Things Not To Do While Welding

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It’s impossible to conceive of buildings, vehicles, bridges, vehicles, and machinery without welding involved. Joining metals together has been an integral part of the industrial revolution, and the craft isn’t going away anytime soon. 

The only problem with welding is the hazards that come with it. It’s not one of the safest things to do. That’s why people who do it wear different sorts of protective gear and follow regulations to avoid accidents as much as possible. There are a lot of things that can go wrong. You’ve heard of cases of electric shock, burns, and visual impairment among welders. Many of these accidents happen while someone’s welding. Hence, it’s crucial that you follow safety precautions. 

Here are some of the things you shouldn’t do while welding.

1. Don’t inhale the fumes. 

Welding fumes aren’t like the fragrant smoke you get when you’re grilling meat for dinner. Depending on the base metal you’re working on and the composition of the rod, you can get oxides of aluminium, antimony, arsenic, cadmium, cobalt, lead, manganese, or tin. You’re also at risk of nitric oxide, carbon monoxide, phosgene, and hydrogen fluoride exposure. 

Breathing in fumes that contain these toxic substances can cause nasal and throat irritation as well as dizziness. If you experience weird symptoms while welding, you need to stop and go to an open space for fresh air. The last thing you need to do is go on and prolong your exposure to gases that will lead to permanent lung damage or cancer. Keep in mind that exposure to metal fumes can damage other vital organs. If you’re exposed to manganese fume, you can develop Parkinsonism. On the other hand, shielding gases like argon and carbon dioxide can displace oxygen in the air and cause asphyxiation.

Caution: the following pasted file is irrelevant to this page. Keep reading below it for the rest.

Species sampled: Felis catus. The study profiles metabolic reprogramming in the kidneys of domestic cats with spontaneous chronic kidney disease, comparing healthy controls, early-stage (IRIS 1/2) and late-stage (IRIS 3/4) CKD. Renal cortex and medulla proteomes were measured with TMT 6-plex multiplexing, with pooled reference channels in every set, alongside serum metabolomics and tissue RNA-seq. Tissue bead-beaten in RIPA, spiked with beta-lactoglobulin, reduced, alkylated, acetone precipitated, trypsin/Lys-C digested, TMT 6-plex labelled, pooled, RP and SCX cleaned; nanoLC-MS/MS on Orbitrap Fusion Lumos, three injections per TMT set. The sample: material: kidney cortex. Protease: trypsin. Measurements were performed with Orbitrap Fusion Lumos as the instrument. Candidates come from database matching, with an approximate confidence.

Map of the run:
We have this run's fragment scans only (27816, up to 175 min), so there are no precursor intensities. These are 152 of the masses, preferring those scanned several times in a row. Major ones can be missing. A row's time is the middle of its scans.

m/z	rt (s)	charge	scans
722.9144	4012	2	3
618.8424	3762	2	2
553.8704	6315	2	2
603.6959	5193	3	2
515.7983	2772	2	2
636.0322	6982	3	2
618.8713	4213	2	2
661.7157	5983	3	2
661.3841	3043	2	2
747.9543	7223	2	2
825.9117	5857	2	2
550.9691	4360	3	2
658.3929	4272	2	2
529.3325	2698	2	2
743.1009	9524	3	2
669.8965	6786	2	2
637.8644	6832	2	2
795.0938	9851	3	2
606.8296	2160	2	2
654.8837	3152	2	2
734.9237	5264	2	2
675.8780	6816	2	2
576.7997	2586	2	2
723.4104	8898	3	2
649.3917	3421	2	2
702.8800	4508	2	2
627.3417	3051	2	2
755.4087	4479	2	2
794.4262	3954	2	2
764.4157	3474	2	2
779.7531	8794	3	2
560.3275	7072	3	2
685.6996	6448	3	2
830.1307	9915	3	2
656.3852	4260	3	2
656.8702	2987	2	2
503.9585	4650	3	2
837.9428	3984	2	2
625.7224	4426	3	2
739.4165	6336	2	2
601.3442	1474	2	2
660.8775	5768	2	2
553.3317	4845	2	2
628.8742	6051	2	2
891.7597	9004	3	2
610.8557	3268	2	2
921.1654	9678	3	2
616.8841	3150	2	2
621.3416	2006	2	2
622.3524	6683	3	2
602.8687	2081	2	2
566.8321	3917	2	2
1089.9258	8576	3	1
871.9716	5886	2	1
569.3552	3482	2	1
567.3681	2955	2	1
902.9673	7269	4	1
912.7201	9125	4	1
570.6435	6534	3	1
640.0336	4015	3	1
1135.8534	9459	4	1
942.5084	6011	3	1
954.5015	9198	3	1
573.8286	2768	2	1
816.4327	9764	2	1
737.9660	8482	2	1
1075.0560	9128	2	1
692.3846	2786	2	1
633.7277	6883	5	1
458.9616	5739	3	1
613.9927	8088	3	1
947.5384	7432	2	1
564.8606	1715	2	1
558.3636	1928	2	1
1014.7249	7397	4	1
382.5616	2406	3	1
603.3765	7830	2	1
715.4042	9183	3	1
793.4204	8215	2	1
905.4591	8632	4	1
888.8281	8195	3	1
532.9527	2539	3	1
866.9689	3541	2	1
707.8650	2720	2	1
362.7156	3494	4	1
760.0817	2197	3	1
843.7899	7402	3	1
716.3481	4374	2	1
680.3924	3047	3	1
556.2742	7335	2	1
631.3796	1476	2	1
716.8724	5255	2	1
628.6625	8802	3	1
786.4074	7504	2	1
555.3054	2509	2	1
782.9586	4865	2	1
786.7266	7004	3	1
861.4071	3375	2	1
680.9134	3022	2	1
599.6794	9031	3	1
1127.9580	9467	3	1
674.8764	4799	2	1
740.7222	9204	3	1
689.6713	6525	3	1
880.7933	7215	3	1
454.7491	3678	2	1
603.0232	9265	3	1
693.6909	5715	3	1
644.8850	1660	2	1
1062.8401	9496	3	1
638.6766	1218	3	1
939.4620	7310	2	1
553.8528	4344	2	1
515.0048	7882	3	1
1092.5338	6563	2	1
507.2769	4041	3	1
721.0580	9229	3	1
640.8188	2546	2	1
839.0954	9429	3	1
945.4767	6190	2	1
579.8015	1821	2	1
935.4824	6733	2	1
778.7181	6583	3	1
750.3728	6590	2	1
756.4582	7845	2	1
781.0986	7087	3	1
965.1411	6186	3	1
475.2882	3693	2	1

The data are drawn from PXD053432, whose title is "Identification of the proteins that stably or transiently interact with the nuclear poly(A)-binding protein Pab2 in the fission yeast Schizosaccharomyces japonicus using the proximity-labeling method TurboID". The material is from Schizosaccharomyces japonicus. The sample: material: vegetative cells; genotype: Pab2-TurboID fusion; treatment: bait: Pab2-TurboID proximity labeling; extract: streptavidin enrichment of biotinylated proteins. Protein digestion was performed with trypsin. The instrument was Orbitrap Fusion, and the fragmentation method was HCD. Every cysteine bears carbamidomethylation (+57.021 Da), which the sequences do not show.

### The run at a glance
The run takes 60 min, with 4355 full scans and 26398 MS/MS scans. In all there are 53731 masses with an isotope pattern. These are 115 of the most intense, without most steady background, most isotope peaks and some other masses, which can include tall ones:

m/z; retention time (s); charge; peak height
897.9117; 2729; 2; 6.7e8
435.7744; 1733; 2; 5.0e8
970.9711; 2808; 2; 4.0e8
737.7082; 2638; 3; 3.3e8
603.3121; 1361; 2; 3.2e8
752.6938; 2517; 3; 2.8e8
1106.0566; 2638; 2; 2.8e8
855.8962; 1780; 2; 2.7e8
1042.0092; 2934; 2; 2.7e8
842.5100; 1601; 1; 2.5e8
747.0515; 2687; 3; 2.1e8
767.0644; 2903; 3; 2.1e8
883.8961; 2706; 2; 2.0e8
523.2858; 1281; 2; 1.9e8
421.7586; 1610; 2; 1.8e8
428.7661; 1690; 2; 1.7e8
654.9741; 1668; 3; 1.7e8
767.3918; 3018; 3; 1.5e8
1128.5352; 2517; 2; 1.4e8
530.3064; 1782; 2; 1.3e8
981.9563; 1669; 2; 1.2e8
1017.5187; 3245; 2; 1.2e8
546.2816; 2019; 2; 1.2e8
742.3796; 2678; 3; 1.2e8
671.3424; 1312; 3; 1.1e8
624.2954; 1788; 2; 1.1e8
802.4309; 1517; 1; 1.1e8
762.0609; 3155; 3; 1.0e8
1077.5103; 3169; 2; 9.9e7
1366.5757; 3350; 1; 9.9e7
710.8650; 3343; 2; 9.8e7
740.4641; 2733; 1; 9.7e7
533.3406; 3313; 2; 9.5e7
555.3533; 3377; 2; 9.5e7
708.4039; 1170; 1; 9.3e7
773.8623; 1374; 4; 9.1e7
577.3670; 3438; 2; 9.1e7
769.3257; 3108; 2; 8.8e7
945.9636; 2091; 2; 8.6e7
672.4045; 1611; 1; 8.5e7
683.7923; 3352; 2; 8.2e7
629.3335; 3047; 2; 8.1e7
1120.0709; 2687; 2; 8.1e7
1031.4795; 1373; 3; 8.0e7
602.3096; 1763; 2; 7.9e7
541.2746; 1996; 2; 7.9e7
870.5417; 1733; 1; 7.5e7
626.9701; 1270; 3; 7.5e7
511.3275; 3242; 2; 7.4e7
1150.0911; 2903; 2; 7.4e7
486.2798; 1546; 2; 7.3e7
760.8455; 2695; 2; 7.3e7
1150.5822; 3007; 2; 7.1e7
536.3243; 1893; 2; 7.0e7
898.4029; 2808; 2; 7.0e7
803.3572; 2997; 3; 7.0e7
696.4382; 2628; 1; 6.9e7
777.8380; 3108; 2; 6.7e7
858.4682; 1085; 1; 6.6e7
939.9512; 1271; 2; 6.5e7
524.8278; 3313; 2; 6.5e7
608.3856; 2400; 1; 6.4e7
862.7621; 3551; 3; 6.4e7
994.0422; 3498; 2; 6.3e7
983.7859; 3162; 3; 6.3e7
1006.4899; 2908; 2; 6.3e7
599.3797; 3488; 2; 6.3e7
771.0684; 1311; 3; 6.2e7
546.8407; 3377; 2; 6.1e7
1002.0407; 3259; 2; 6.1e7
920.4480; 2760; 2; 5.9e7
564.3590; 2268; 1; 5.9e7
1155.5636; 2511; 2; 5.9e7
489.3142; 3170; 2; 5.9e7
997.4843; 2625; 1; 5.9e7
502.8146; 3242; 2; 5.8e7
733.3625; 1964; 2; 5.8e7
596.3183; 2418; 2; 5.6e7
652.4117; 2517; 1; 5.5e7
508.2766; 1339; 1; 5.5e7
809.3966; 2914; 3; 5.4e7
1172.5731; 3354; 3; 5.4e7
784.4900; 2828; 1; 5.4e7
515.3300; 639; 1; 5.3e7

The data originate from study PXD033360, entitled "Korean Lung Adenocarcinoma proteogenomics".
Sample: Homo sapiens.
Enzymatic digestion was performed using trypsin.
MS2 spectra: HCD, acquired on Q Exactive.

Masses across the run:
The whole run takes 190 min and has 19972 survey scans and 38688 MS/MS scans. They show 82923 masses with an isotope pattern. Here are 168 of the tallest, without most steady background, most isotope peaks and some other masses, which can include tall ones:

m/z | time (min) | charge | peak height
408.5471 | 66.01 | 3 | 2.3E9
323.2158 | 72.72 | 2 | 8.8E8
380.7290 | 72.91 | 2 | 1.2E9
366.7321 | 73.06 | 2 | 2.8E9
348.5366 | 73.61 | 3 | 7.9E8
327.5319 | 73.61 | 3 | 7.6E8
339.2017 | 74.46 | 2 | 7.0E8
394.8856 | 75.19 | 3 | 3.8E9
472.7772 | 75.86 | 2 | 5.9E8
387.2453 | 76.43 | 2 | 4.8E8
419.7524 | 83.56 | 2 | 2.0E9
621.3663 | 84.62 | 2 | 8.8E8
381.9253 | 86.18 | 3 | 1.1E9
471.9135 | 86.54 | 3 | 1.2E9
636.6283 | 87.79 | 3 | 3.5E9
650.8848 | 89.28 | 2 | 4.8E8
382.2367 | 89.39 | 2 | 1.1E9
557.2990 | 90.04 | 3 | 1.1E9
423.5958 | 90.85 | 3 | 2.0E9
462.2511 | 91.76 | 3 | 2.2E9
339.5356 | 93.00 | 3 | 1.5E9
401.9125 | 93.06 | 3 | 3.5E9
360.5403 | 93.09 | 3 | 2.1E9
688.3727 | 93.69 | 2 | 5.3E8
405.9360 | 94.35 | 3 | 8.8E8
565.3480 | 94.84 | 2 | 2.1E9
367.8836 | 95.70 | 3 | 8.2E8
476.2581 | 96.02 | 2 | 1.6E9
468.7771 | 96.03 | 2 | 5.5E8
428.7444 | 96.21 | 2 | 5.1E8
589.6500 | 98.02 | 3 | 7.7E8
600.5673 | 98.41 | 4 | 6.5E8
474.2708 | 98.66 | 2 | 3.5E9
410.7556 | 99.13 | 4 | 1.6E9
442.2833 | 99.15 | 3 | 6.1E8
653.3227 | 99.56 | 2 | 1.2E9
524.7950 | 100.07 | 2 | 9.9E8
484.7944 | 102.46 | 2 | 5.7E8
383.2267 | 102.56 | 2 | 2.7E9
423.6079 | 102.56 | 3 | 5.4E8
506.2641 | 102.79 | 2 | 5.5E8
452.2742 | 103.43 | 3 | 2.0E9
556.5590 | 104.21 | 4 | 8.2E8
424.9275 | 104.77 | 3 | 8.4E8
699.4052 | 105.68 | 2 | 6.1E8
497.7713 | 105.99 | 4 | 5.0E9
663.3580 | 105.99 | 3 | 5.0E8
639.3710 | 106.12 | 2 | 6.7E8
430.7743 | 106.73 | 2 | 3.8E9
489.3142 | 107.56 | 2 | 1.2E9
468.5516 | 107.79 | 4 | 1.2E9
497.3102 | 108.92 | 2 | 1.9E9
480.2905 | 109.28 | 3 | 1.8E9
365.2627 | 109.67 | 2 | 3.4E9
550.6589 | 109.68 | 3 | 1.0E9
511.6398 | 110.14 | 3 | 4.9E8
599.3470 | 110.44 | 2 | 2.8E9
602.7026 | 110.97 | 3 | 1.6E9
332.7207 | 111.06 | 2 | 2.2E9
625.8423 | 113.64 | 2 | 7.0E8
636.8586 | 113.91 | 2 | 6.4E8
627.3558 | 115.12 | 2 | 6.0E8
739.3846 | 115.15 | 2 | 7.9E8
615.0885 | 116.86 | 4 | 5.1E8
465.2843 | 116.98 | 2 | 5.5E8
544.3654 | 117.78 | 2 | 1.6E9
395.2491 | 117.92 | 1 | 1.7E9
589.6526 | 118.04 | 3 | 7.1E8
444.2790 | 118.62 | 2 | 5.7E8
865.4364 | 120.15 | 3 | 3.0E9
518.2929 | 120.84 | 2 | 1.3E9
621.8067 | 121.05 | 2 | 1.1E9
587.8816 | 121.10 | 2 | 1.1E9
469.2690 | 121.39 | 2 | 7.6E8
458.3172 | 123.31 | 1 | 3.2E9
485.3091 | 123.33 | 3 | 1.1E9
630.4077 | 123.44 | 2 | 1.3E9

Make sure your ventilation system is working. In some cases, you will have to wear a breathing apparatus to avoid inhaling toxic fumes and gases (1). 

2. Don’t weld without appropriate personal protective gear. 

Welding exposes you to heat, UV radiation, fumes, sparks and spatter, and electricity. Many welders have suffered from burns, eye inflammation, nasal irritation, lung damage, and electrocution while working. These are why OSHA and AWS strongly recommend wearing protective equipment from head to toe. 

The problem with a lot of welders, especially the experienced ones, is they slack off on precautions. In most cases, you need a welding cap, a welding helmet with the appropriate lens shade, a flame-resistant shirt, a pair of dry gloves, welding chaps, and boots. You may need extra protection for heavy-duty, spatter-heavy types of welding. 

You certainly don’t want to wear short sleeves, especially if you’re doing MIG or stick welding, unless you have no problem getting hot spatter on your forearms. Also, if you have open pockets while welding, these open spaces can capture hot metal fragments and burn your shirt. 

One of the things you shouldn’t do when welding is dismiss ear protection. Welding generates noise above 85 decibels, and some activities like arc cutting and gouging and plasma cutting generate noises that range from 90 decibels to 120 decibels. Prolonged exposure to these noises leads to hearing loss. 

3. Don’t start a fire!